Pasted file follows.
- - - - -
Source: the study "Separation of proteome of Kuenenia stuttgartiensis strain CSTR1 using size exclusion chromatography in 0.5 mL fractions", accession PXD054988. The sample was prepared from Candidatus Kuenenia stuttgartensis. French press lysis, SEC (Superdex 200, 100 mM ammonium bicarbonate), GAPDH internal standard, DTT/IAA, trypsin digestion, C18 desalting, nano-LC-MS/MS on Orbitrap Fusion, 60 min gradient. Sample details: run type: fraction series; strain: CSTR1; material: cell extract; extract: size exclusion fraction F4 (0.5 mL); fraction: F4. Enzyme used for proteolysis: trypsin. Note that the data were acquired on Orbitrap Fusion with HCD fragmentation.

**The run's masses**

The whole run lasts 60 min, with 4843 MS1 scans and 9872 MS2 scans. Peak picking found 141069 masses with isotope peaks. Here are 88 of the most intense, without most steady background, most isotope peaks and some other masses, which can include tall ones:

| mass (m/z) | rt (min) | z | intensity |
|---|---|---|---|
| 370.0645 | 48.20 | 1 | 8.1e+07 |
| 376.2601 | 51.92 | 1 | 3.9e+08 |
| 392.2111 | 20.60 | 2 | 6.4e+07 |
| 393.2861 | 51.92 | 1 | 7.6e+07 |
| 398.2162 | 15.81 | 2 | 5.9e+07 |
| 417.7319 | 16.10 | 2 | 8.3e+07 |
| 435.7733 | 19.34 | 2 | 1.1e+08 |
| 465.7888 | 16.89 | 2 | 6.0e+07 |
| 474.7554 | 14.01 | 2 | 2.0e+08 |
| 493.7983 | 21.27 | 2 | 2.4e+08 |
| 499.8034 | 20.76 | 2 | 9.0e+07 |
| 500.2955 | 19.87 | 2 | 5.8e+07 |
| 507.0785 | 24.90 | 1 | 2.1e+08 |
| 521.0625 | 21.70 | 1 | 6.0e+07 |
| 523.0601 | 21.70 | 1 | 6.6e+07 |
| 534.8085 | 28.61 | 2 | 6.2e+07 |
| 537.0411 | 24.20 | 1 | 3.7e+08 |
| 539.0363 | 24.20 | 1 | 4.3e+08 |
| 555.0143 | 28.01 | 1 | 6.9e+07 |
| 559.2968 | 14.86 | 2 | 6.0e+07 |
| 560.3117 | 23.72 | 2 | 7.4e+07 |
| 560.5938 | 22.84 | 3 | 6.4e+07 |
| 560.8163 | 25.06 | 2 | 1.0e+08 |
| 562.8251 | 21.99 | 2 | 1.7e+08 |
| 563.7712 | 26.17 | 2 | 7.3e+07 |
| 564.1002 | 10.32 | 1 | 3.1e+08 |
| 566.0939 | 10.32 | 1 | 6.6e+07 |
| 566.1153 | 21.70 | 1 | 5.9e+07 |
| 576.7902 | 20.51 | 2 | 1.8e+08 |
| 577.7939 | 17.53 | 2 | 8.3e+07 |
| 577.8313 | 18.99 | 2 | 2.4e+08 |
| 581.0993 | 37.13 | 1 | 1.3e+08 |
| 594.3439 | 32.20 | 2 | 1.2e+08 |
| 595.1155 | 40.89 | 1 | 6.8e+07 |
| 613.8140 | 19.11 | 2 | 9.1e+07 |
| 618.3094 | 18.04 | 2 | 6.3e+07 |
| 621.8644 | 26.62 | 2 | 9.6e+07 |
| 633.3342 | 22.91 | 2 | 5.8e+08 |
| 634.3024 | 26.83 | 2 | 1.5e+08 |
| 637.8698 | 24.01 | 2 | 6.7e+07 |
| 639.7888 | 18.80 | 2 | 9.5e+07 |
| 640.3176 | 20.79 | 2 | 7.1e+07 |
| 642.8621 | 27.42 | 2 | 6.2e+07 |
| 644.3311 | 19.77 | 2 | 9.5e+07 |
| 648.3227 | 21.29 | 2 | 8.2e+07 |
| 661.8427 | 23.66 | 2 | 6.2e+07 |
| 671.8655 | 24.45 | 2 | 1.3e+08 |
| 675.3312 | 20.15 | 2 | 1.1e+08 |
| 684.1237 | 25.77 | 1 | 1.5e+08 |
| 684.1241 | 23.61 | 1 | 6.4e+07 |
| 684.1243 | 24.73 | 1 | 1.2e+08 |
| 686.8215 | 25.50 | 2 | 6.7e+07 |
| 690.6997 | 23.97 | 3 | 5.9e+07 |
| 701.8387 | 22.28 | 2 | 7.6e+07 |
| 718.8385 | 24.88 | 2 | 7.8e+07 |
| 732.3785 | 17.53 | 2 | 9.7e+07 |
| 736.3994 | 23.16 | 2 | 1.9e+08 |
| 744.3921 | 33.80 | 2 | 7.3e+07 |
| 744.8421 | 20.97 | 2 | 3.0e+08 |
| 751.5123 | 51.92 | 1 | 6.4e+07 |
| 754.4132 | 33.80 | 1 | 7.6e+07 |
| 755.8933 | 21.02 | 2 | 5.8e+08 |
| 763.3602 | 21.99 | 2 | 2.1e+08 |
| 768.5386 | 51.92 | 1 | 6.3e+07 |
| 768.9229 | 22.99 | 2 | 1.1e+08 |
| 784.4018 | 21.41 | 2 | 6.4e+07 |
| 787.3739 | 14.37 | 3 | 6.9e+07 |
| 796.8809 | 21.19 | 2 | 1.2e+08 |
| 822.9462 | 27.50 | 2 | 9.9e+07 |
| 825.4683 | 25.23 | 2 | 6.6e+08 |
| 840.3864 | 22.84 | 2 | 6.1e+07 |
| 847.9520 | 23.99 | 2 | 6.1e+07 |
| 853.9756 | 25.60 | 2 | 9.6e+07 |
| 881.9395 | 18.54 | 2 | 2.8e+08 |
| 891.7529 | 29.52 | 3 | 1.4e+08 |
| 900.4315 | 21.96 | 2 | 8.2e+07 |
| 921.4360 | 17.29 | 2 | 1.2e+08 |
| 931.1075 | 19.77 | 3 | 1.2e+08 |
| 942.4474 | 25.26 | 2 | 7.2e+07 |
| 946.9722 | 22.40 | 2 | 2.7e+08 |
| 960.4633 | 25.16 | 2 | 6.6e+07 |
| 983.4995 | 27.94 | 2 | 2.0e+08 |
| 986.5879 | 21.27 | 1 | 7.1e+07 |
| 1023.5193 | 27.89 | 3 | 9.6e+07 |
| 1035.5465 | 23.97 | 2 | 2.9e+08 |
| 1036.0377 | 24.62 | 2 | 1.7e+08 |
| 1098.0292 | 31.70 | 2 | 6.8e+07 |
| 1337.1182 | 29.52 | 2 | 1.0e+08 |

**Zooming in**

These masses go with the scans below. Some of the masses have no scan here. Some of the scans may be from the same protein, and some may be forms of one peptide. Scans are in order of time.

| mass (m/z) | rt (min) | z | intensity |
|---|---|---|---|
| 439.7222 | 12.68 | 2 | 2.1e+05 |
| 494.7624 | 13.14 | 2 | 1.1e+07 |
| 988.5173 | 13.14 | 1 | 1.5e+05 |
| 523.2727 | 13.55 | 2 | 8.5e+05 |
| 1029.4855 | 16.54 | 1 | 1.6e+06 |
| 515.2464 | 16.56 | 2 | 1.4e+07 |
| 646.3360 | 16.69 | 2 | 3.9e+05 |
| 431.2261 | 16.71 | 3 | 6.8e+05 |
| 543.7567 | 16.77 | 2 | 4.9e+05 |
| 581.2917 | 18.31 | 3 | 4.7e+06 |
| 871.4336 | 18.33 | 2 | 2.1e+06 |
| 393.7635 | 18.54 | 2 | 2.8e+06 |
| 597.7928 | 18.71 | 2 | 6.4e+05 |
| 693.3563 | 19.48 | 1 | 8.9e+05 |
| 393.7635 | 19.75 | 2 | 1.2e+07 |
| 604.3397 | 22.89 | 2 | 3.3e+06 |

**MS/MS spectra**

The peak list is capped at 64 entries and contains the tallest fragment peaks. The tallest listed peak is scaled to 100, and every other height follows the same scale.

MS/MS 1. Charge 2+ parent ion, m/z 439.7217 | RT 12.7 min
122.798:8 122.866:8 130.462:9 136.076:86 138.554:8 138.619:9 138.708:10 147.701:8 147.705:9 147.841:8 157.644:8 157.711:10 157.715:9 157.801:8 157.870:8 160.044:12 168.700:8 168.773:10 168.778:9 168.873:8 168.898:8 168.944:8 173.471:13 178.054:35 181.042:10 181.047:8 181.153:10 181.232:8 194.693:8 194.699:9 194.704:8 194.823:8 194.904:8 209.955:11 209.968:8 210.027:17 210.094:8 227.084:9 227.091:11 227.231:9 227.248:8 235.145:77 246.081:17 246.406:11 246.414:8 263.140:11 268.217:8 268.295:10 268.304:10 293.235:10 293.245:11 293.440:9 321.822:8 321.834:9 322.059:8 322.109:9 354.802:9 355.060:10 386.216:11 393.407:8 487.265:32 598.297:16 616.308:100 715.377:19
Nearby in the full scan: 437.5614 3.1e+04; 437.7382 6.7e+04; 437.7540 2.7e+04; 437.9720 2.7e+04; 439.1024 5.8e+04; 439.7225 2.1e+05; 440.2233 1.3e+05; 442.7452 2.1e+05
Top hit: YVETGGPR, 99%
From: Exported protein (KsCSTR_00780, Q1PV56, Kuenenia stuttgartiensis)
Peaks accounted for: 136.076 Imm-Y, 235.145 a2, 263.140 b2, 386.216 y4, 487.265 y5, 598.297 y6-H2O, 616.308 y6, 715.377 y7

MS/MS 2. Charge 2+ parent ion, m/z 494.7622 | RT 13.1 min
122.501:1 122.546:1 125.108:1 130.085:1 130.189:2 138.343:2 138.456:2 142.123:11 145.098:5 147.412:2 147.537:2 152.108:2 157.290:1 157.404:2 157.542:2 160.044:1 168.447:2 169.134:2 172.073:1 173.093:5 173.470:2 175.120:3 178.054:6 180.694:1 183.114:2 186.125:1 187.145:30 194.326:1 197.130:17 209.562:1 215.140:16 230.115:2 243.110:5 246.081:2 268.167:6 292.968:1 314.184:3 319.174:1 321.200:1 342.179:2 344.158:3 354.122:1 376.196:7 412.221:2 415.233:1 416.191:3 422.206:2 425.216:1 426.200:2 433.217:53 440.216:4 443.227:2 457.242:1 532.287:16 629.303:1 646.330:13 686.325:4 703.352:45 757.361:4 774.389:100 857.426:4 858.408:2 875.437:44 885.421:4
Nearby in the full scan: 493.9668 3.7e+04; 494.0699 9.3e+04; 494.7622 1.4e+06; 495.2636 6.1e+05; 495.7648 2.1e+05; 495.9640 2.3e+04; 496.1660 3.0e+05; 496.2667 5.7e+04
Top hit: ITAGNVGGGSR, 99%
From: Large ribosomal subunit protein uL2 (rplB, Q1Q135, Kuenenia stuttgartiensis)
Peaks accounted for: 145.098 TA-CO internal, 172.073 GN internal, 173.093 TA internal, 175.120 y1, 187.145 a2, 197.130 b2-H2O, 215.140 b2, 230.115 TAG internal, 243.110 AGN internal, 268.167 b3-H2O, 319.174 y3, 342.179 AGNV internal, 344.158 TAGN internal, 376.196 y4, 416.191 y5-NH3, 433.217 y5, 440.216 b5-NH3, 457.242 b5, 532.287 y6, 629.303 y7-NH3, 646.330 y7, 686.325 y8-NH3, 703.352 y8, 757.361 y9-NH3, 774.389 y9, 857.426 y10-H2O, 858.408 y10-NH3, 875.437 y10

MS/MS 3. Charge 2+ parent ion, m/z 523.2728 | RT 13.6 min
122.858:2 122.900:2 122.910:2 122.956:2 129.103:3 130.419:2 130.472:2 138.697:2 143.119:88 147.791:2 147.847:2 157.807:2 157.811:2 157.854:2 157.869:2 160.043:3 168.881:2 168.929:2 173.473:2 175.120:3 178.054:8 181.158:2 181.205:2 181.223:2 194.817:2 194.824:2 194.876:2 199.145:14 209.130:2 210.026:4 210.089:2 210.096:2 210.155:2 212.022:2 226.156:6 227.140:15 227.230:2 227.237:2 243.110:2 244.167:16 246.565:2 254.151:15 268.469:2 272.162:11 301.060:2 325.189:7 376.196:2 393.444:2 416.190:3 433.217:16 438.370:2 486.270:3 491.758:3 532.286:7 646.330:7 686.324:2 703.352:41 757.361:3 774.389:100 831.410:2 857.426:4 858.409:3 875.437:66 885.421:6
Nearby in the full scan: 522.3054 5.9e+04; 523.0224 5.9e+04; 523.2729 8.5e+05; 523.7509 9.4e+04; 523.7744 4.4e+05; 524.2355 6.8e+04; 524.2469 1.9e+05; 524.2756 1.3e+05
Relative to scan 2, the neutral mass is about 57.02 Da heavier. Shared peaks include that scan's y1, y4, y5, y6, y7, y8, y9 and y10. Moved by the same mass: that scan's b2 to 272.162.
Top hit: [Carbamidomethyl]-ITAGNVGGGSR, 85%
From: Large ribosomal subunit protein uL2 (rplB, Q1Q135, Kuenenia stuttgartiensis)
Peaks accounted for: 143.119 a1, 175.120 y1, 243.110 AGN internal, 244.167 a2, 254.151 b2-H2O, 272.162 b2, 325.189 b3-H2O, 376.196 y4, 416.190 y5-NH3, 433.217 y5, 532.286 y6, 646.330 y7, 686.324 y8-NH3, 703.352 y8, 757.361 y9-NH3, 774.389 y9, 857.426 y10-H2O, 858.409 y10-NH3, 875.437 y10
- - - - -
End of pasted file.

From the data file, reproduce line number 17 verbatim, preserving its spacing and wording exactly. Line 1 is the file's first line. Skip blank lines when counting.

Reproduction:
| 500.2955 | 19.87 | 2 | 5.8e+07 |